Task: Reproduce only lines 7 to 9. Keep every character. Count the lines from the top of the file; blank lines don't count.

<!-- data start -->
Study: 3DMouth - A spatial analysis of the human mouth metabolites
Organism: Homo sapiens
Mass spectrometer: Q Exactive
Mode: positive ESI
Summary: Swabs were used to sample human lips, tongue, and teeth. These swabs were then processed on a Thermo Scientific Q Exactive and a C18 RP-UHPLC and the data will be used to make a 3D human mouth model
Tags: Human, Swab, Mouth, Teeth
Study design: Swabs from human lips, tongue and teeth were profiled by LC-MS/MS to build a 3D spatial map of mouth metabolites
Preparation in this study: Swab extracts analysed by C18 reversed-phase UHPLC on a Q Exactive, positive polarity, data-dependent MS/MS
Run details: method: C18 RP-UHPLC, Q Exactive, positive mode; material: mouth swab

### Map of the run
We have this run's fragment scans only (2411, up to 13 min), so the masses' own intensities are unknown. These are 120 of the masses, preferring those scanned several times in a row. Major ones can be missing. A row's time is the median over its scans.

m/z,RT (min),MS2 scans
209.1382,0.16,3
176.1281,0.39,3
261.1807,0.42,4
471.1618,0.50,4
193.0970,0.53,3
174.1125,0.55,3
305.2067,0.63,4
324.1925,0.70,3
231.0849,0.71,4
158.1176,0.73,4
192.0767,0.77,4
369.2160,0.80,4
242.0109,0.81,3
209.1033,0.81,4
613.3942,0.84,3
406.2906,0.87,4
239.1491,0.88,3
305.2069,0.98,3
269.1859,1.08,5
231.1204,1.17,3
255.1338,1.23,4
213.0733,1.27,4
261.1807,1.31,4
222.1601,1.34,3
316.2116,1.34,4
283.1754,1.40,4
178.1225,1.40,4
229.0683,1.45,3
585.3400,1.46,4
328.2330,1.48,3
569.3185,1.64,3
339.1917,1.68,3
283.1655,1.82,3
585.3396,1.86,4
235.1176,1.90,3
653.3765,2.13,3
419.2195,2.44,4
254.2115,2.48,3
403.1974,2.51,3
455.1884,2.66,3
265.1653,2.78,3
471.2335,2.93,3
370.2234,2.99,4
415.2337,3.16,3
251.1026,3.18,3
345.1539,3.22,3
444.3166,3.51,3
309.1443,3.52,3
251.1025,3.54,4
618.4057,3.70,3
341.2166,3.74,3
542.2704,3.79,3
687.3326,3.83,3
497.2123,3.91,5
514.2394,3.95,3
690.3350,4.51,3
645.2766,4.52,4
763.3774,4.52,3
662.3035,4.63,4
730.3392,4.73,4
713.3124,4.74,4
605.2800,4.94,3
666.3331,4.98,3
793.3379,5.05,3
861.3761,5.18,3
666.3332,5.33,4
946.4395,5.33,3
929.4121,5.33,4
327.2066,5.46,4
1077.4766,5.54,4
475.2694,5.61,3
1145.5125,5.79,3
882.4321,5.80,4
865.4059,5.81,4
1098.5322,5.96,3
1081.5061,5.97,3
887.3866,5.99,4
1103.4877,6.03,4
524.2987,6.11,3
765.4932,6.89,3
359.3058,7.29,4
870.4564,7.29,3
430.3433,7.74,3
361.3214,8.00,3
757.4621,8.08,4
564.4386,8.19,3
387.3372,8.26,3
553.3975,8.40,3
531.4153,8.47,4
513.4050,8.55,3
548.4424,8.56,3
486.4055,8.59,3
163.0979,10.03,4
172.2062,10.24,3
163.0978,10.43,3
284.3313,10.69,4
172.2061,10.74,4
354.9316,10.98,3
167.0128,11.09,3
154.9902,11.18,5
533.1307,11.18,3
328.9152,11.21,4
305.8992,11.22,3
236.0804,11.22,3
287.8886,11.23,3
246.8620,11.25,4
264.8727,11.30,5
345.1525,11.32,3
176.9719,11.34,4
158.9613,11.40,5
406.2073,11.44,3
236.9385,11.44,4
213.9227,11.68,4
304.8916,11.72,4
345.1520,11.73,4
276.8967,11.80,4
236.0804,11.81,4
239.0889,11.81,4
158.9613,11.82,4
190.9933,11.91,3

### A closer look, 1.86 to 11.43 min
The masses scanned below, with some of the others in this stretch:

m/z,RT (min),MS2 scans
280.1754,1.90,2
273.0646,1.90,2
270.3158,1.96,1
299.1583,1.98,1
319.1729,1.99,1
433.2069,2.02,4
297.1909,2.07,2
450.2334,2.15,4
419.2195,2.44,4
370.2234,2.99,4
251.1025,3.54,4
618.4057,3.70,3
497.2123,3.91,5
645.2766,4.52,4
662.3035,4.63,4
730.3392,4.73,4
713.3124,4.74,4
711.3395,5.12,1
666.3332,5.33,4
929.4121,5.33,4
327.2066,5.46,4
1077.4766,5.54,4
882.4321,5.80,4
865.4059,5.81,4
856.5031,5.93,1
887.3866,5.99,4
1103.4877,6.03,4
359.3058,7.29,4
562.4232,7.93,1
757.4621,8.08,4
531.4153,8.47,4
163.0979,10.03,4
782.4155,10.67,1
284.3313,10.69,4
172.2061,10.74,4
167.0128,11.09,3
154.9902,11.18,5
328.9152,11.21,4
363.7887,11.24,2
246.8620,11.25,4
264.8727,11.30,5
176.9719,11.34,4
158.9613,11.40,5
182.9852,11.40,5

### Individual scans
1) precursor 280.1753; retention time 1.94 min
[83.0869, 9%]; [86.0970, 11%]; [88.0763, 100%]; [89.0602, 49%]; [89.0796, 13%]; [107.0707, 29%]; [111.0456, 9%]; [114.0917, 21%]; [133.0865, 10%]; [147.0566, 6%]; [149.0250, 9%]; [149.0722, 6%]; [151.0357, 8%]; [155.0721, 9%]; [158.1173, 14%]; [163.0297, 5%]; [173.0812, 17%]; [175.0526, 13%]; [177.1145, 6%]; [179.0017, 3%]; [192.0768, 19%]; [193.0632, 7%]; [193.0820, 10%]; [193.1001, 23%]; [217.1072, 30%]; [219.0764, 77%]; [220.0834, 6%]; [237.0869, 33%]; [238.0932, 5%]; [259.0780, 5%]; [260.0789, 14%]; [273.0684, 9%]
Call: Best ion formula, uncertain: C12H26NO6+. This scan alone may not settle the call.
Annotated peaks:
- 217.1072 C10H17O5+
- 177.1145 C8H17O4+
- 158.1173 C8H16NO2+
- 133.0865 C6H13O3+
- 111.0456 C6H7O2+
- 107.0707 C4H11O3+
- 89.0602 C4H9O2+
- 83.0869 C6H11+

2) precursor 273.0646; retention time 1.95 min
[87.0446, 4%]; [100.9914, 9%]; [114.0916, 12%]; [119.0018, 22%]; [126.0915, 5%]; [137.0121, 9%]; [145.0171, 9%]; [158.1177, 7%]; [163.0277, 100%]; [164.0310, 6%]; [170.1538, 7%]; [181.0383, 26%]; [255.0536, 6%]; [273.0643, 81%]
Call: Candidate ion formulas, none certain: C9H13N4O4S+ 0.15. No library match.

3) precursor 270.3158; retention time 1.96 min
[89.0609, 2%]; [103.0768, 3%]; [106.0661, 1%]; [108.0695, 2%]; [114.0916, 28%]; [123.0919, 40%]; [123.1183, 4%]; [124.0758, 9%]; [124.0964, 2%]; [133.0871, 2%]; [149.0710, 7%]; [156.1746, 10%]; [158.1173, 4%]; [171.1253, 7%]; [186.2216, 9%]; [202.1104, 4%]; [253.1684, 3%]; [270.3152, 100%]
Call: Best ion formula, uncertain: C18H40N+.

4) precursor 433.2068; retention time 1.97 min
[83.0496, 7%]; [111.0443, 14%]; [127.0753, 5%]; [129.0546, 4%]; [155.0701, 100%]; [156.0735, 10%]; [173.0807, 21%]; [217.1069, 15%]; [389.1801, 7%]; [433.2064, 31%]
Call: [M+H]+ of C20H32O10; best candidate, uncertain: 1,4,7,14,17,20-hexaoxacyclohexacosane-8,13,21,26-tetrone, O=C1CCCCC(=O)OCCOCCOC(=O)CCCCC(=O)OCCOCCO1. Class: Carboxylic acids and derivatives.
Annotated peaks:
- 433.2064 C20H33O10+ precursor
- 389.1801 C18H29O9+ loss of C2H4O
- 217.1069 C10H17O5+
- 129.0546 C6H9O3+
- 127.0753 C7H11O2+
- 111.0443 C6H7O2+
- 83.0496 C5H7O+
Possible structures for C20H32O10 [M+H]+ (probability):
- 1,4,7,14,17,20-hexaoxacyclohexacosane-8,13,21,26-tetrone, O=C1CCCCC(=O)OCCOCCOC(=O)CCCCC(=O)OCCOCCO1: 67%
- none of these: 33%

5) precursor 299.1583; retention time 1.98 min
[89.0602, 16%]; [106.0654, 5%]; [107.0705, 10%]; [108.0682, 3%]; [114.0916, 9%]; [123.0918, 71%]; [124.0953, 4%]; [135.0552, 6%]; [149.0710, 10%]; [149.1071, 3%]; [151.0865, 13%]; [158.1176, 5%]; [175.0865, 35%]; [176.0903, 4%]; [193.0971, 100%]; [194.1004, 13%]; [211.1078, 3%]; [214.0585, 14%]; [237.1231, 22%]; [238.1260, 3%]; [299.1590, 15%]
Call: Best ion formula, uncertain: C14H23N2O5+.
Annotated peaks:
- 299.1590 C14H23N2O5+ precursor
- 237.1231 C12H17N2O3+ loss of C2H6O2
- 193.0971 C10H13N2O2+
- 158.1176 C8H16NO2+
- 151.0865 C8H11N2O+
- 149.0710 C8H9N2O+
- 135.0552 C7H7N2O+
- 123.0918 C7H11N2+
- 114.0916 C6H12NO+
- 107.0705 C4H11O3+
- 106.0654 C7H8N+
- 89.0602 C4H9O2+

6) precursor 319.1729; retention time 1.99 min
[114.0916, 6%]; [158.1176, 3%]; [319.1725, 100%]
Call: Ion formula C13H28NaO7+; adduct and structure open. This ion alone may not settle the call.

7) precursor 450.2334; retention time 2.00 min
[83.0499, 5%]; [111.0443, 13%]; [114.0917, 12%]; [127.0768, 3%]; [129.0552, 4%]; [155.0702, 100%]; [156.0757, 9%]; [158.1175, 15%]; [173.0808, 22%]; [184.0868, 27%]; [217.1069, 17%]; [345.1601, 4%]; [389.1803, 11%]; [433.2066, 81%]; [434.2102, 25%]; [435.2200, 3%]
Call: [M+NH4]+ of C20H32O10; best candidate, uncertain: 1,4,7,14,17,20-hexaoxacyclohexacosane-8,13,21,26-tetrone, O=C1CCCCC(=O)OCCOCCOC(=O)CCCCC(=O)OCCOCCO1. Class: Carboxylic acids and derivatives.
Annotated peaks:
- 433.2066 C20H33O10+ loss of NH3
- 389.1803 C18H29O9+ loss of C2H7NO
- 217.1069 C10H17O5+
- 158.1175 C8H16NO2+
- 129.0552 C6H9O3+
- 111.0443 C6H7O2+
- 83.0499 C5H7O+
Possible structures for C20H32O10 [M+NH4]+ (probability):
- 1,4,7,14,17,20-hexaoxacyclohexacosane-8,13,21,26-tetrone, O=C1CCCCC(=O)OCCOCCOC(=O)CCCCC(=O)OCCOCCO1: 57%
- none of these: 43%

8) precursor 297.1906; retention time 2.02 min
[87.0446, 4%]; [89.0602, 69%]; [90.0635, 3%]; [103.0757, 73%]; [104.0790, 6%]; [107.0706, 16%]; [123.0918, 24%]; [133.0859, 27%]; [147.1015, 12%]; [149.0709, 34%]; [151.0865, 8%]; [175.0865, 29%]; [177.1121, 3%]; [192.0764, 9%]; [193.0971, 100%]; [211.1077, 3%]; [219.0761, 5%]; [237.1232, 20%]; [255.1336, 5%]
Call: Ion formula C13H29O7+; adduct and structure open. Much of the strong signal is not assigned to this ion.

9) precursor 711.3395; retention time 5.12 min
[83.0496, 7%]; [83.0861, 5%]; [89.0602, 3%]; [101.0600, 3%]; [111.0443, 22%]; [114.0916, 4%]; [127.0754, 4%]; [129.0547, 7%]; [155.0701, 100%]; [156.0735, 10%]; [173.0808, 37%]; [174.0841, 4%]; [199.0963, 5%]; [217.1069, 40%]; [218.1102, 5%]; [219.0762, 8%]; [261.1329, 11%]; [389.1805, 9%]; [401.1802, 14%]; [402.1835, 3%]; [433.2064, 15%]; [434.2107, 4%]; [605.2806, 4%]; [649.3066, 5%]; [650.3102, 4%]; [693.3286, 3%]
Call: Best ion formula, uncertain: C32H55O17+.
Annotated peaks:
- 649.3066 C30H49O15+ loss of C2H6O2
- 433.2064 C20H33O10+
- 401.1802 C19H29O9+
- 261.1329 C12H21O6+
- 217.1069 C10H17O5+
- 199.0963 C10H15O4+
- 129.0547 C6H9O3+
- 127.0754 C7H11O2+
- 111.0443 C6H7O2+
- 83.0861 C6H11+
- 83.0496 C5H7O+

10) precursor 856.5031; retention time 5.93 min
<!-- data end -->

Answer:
Study design: Swabs from human lips, tongue and teeth were profiled by LC-MS/MS to build a 3D spatial map of mouth metabolites
Preparation in this study: Swab extracts analysed by C18 reversed-phase UHPLC on a Q Exactive, positive polarity, data-dependent MS/MS
Run details: method: C18 RP-UHPLC, Q Exactive, positive mode; material: mouth swab